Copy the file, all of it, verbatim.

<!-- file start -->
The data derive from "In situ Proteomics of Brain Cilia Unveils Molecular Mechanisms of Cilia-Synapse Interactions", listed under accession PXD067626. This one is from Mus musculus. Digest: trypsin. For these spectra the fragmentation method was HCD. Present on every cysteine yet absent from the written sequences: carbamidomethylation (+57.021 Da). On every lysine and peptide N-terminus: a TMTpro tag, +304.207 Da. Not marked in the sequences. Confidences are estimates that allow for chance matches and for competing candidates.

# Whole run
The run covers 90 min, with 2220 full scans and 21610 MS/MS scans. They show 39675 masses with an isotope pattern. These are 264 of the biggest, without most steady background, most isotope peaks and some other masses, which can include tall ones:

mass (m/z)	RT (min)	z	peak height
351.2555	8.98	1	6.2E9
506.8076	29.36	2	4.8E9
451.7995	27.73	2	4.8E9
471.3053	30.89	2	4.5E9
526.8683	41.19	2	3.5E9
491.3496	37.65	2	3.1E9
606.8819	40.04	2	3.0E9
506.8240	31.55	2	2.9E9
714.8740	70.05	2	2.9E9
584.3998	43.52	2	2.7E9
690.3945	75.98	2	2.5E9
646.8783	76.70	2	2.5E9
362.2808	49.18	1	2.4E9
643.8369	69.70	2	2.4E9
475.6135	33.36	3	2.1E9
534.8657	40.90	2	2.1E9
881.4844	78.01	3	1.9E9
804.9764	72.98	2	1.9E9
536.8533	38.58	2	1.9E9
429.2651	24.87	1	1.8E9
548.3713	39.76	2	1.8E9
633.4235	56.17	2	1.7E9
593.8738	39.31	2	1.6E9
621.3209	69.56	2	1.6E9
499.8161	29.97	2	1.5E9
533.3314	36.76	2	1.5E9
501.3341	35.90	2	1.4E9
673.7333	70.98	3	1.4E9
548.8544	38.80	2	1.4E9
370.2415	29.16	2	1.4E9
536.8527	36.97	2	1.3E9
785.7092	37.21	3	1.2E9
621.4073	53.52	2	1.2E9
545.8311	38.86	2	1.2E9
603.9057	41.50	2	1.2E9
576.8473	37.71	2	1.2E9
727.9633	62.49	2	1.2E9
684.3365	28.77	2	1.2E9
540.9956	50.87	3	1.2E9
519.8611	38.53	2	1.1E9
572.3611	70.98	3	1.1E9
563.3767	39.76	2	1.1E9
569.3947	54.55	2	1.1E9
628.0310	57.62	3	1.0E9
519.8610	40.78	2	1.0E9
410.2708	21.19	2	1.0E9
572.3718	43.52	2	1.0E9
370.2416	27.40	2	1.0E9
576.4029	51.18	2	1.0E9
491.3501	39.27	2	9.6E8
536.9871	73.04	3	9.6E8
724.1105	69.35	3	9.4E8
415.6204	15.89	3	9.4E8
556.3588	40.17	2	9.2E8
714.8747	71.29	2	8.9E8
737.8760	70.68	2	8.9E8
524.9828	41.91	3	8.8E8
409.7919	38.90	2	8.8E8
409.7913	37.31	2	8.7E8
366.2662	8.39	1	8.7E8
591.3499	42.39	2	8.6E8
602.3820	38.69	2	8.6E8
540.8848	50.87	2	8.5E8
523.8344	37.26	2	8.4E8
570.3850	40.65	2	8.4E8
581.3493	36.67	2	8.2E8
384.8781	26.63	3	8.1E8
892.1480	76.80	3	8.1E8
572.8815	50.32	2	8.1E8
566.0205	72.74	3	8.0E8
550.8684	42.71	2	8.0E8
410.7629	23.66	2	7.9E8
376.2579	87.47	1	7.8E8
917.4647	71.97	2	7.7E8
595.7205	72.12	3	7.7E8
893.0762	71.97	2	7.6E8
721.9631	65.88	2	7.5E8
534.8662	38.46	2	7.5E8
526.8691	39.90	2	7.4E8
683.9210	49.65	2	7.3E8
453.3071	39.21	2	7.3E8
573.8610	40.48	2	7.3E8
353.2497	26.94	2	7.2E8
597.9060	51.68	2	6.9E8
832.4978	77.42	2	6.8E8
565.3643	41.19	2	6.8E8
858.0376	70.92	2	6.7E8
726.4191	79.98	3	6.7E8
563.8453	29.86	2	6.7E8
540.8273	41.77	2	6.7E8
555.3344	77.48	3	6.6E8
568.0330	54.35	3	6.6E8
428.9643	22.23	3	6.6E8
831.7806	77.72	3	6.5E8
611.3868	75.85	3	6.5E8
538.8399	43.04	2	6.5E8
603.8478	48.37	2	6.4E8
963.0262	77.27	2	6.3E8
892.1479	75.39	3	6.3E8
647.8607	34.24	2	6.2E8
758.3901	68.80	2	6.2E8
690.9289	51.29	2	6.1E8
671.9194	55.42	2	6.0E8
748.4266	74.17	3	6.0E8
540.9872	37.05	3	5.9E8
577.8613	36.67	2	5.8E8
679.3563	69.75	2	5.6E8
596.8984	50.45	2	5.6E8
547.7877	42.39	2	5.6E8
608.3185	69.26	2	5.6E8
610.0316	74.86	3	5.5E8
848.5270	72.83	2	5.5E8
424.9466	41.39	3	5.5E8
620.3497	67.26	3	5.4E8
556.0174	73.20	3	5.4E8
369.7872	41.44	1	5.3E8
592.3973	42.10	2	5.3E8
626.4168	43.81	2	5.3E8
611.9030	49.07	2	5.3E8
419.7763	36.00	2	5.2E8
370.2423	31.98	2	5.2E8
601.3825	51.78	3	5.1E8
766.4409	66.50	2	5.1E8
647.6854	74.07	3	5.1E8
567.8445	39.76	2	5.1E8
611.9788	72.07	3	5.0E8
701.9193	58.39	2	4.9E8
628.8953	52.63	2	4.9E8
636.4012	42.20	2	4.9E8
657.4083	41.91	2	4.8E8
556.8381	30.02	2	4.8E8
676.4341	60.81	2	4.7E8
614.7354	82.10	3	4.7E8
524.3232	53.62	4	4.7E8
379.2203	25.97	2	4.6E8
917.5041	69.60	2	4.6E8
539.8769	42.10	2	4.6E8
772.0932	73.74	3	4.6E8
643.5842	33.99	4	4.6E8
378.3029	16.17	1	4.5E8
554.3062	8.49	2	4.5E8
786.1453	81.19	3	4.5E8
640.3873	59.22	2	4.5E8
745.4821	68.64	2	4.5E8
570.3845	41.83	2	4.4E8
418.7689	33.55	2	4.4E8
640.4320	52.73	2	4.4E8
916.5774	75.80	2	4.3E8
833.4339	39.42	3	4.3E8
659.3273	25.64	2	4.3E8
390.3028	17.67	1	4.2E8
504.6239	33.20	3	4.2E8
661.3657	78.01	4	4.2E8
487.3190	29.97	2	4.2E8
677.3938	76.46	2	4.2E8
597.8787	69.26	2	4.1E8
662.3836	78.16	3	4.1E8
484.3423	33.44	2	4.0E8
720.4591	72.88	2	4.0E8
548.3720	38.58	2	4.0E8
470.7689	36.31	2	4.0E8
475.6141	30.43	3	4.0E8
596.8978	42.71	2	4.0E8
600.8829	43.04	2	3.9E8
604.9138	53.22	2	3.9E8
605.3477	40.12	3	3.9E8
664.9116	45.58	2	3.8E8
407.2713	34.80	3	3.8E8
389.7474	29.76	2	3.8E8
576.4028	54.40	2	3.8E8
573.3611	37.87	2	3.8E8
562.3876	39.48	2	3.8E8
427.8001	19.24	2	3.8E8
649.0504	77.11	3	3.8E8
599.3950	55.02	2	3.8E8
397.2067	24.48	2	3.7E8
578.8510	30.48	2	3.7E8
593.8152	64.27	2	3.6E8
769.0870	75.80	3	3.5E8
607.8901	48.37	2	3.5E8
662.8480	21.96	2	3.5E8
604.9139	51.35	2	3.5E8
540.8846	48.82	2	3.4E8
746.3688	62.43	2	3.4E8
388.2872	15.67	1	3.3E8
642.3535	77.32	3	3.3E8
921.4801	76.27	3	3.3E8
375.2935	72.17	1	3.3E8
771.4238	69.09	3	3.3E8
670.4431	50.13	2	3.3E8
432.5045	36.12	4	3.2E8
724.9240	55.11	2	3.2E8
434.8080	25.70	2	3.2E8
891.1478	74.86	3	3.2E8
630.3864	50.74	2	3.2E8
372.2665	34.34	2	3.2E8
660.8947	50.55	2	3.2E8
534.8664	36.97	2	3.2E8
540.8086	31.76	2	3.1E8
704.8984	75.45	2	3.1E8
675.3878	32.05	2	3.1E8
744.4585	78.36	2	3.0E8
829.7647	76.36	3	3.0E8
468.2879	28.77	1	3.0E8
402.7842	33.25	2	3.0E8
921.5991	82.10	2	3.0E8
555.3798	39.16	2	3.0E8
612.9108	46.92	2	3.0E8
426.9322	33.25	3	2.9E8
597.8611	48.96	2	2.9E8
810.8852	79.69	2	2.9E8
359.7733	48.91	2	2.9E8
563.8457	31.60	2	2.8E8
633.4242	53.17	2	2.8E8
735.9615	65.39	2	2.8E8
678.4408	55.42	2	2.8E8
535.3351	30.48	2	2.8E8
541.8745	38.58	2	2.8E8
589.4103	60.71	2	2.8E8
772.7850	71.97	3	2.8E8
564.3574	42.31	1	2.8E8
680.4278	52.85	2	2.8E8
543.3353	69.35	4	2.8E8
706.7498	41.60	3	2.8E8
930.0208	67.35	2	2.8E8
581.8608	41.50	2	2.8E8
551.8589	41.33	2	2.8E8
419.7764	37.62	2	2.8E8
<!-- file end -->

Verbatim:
The data derive from "In situ Proteomics of Brain Cilia Unveils Molecular Mechanisms of Cilia-Synapse Interactions", listed under accession PXD067626. This one is from Mus musculus. Digest: trypsin. For these spectra the fragmentation method was HCD. Present on every cysteine yet absent from the written sequences: carbamidomethylation (+57.021 Da). On every lysine and peptide N-terminus: a TMTpro tag, +304.207 Da. Not marked in the sequences. Confidences are estimates that allow for chance matches and for competing candidates.

# Whole run
The run covers 90 min, with 2220 full scans and 21610 MS/MS scans. They show 39675 masses with an isotope pattern. These are 264 of the biggest, without most steady background, most isotope peaks and some other masses, which can include tall ones:

mass (m/z)	RT (min)	z	peak height
351.2555	8.98	1	6.2E9
506.8076	29.36	2	4.8E9
451.7995	27.73	2	4.8E9
471.3053	30.89	2	4.5E9
526.8683	41.19	2	3.5E9
491.3496	37.65	2	3.1E9
606.8819	40.04	2	3.0E9
506.8240	31.55	2	2.9E9
714.8740	70.05	2	2.9E9
584.3998	43.52	2	2.7E9
690.3945	75.98	2	2.5E9
646.8783	76.70	2	2.5E9
362.2808	49.18	1	2.4E9
643.8369	69.70	2	2.4E9
475.6135	33.36	3	2.1E9
534.8657	40.90	2	2.1E9
881.4844	78.01	3	1.9E9
804.9764	72.98	2	1.9E9
536.8533	38.58	2	1.9E9
429.2651	24.87	1	1.8E9
548.3713	39.76	2	1.8E9
633.4235	56.17	2	1.7E9
593.8738	39.31	2	1.6E9
621.3209	69.56	2	1.6E9
499.8161	29.97	2	1.5E9
533.3314	36.76	2	1.5E9
501.3341	35.90	2	1.4E9
673.7333	70.98	3	1.4E9
548.8544	38.80	2	1.4E9
370.2415	29.16	2	1.4E9
536.8527	36.97	2	1.3E9
785.7092	37.21	3	1.2E9
621.4073	53.52	2	1.2E9
545.8311	38.86	2	1.2E9
603.9057	41.50	2	1.2E9
576.8473	37.71	2	1.2E9
727.9633	62.49	2	1.2E9
684.3365	28.77	2	1.2E9
540.9956	50.87	3	1.2E9
519.8611	38.53	2	1.1E9
572.3611	70.98	3	1.1E9
563.3767	39.76	2	1.1E9
569.3947	54.55	2	1.1E9
628.0310	57.62	3	1.0E9
519.8610	40.78	2	1.0E9
410.2708	21.19	2	1.0E9
572.3718	43.52	2	1.0E9
370.2416	27.40	2	1.0E9
576.4029	51.18	2	1.0E9
491.3501	39.27	2	9.6E8
536.9871	73.04	3	9.6E8
724.1105	69.35	3	9.4E8
415.6204	15.89	3	9.4E8
556.3588	40.17	2	9.2E8
714.8747	71.29	2	8.9E8
737.8760	70.68	2	8.9E8
524.9828	41.91	3	8.8E8
409.7919	38.90	2	8.8E8
409.7913	37.31	2	8.7E8
366.2662	8.39	1	8.7E8
591.3499	42.39	2	8.6E8
602.3820	38.69	2	8.6E8
540.8848	50.87	2	8.5E8
523.8344	37.26	2	8.4E8
570.3850	40.65	2	8.4E8
581.3493	36.67	2	8.2E8
384.8781	26.63	3	8.1E8
892.1480	76.80	3	8.1E8
572.8815	50.32	2	8.1E8
566.0205	72.74	3	8.0E8
550.8684	42.71	2	8.0E8
410.7629	23.66	2	7.9E8
376.2579	87.47	1	7.8E8
917.4647	71.97	2	7.7E8
595.7205	72.12	3	7.7E8
893.0762	71.97	2	7.6E8
721.9631	65.88	2	7.5E8
534.8662	38.46	2	7.5E8
526.8691	39.90	2	7.4E8
683.9210	49.65	2	7.3E8
453.3071	39.21	2	7.3E8
573.8610	40.48	2	7.3E8
353.2497	26.94	2	7.2E8
597.9060	51.68	2	6.9E8
832.4978	77.42	2	6.8E8
565.3643	41.19	2	6.8E8
858.0376	70.92	2	6.7E8
726.4191	79.98	3	6.7E8
563.8453	29.86	2	6.7E8
540.8273	41.77	2	6.7E8
555.3344	77.48	3	6.6E8
568.0330	54.35	3	6.6E8
428.9643	22.23	3	6.6E8
831.7806	77.72	3	6.5E8
611.3868	75.85	3	6.5E8
538.8399	43.04	2	6.5E8
603.8478	48.37	2	6.4E8
963.0262	77.27	2	6.3E8
892.1479	75.39	3	6.3E8
647.8607	34.24	2	6.2E8
758.3901	68.80	2	6.2E8
690.9289	51.29	2	6.1E8
671.9194	55.42	2	6.0E8
748.4266	74.17	3	6.0E8
540.9872	37.05	3	5.9E8
577.8613	36.67	2	5.8E8
679.3563	69.75	2	5.6E8
596.8984	50.45	2	5.6E8
547.7877	42.39	2	5.6E8
608.3185	69.26	2	5.6E8
610.0316	74.86	3	5.5E8
848.5270	72.83	2	5.5E8
424.9466	41.39	3	5.5E8
620.3497	67.26	3	5.4E8
556.0174	73.20	3	5.4E8
369.7872	41.44	1	5.3E8
592.3973	42.10	2	5.3E8
626.4168	43.81	2	5.3E8
611.9030	49.07	2	5.3E8
419.7763	36.00	2	5.2E8
370.2423	31.98	2	5.2E8
601.3825	51.78	3	5.1E8
766.4409	66.50	2	5.1E8
647.6854	74.07	3	5.1E8
567.8445	39.76	2	5.1E8
611.9788	72.07	3	5.0E8
701.9193	58.39	2	4.9E8
628.8953	52.63	2	4.9E8
636.4012	42.20	2	4.9E8
657.4083	41.91	2	4.8E8
556.8381	30.02	2	4.8E8
676.4341	60.81	2	4.7E8
614.7354	82.10	3	4.7E8
524.3232	53.62	4	4.7E8
379.2203	25.97	2	4.6E8
917.5041	69.60	2	4.6E8
539.8769	42.10	2	4.6E8
772.0932	73.74	3	4.6E8
643.5842	33.99	4	4.6E8
378.3029	16.17	1	4.5E8
554.3062	8.49	2	4.5E8
786.1453	81.19	3	4.5E8
640.3873	59.22	2	4.5E8
745.4821	68.64	2	4.5E8
570.3845	41.83	2	4.4E8
418.7689	33.55	2	4.4E8
640.4320	52.73	2	4.4E8
916.5774	75.80	2	4.3E8
833.4339	39.42	3	4.3E8
659.3273	25.64	2	4.3E8
390.3028	17.67	1	4.2E8
504.6239	33.20	3	4.2E8
661.3657	78.01	4	4.2E8
487.3190	29.97	2	4.2E8
677.3938	76.46	2	4.2E8
597.8787	69.26	2	4.1E8
662.3836	78.16	3	4.1E8
484.3423	33.44	2	4.0E8
720.4591	72.88	2	4.0E8
548.3720	38.58	2	4.0E8
470.7689	36.31	2	4.0E8
475.6141	30.43	3	4.0E8
596.8978	42.71	2	4.0E8
600.8829	43.04	2	3.9E8
604.9138	53.22	2	3.9E8
605.3477	40.12	3	3.9E8
664.9116	45.58	2	3.8E8
407.2713	34.80	3	3.8E8
389.7474	29.76	2	3.8E8
576.4028	54.40	2	3.8E8
573.3611	37.87	2	3.8E8
562.3876	39.48	2	3.8E8
427.8001	19.24	2	3.8E8
649.0504	77.11	3	3.8E8
599.3950	55.02	2	3.8E8
397.2067	24.48	2	3.7E8
578.8510	30.48	2	3.7E8
593.8152	64.27	2	3.6E8
769.0870	75.80	3	3.5E8
607.8901	48.37	2	3.5E8
662.8480	21.96	2	3.5E8
604.9139	51.35	2	3.5E8
540.8846	48.82	2	3.4E8
746.3688	62.43	2	3.4E8
388.2872	15.67	1	3.3E8
642.3535	77.32	3	3.3E8
921.4801	76.27	3	3.3E8
375.2935	72.17	1	3.3E8
771.4238	69.09	3	3.3E8
670.4431	50.13	2	3.3E8
432.5045	36.12	4	3.2E8
724.9240	55.11	2	3.2E8
434.8080	25.70	2	3.2E8
891.1478	74.86	3	3.2E8
630.3864	50.74	2	3.2E8
372.2665	34.34	2	3.2E8
660.8947	50.55	2	3.2E8
534.8664	36.97	2	3.2E8
540.8086	31.76	2	3.1E8
704.8984	75.45	2	3.1E8
675.3878	32.05	2	3.1E8
744.4585	78.36	2	3.0E8
829.7647	76.36	3	3.0E8
468.2879	28.77	1	3.0E8
402.7842	33.25	2	3.0E8
921.5991	82.10	2	3.0E8
555.3798	39.16	2	3.0E8
612.9108	46.92	2	3.0E8
426.9322	33.25	3	2.9E8
597.8611	48.96	2	2.9E8
810.8852	79.69	2	2.9E8
359.7733	48.91	2	2.9E8
563.8457	31.60	2	2.8E8
633.4242	53.17	2	2.8E8
735.9615	65.39	2	2.8E8
678.4408	55.42	2	2.8E8
535.3351	30.48	2	2.8E8
541.8745	38.58	2	2.8E8
589.4103	60.71	2	2.8E8
772.7850	71.97	3	2.8E8
564.3574	42.31	1	2.8E8
680.4278	52.85	2	2.8E8
543.3353	69.35	4	2.8E8
706.7498	41.60	3	2.8E8
930.0208	67.35	2	2.8E8
581.8608	41.50	2	2.8E8
551.8589	41.33	2	2.8E8
419.7764	37.62	2	2.8E8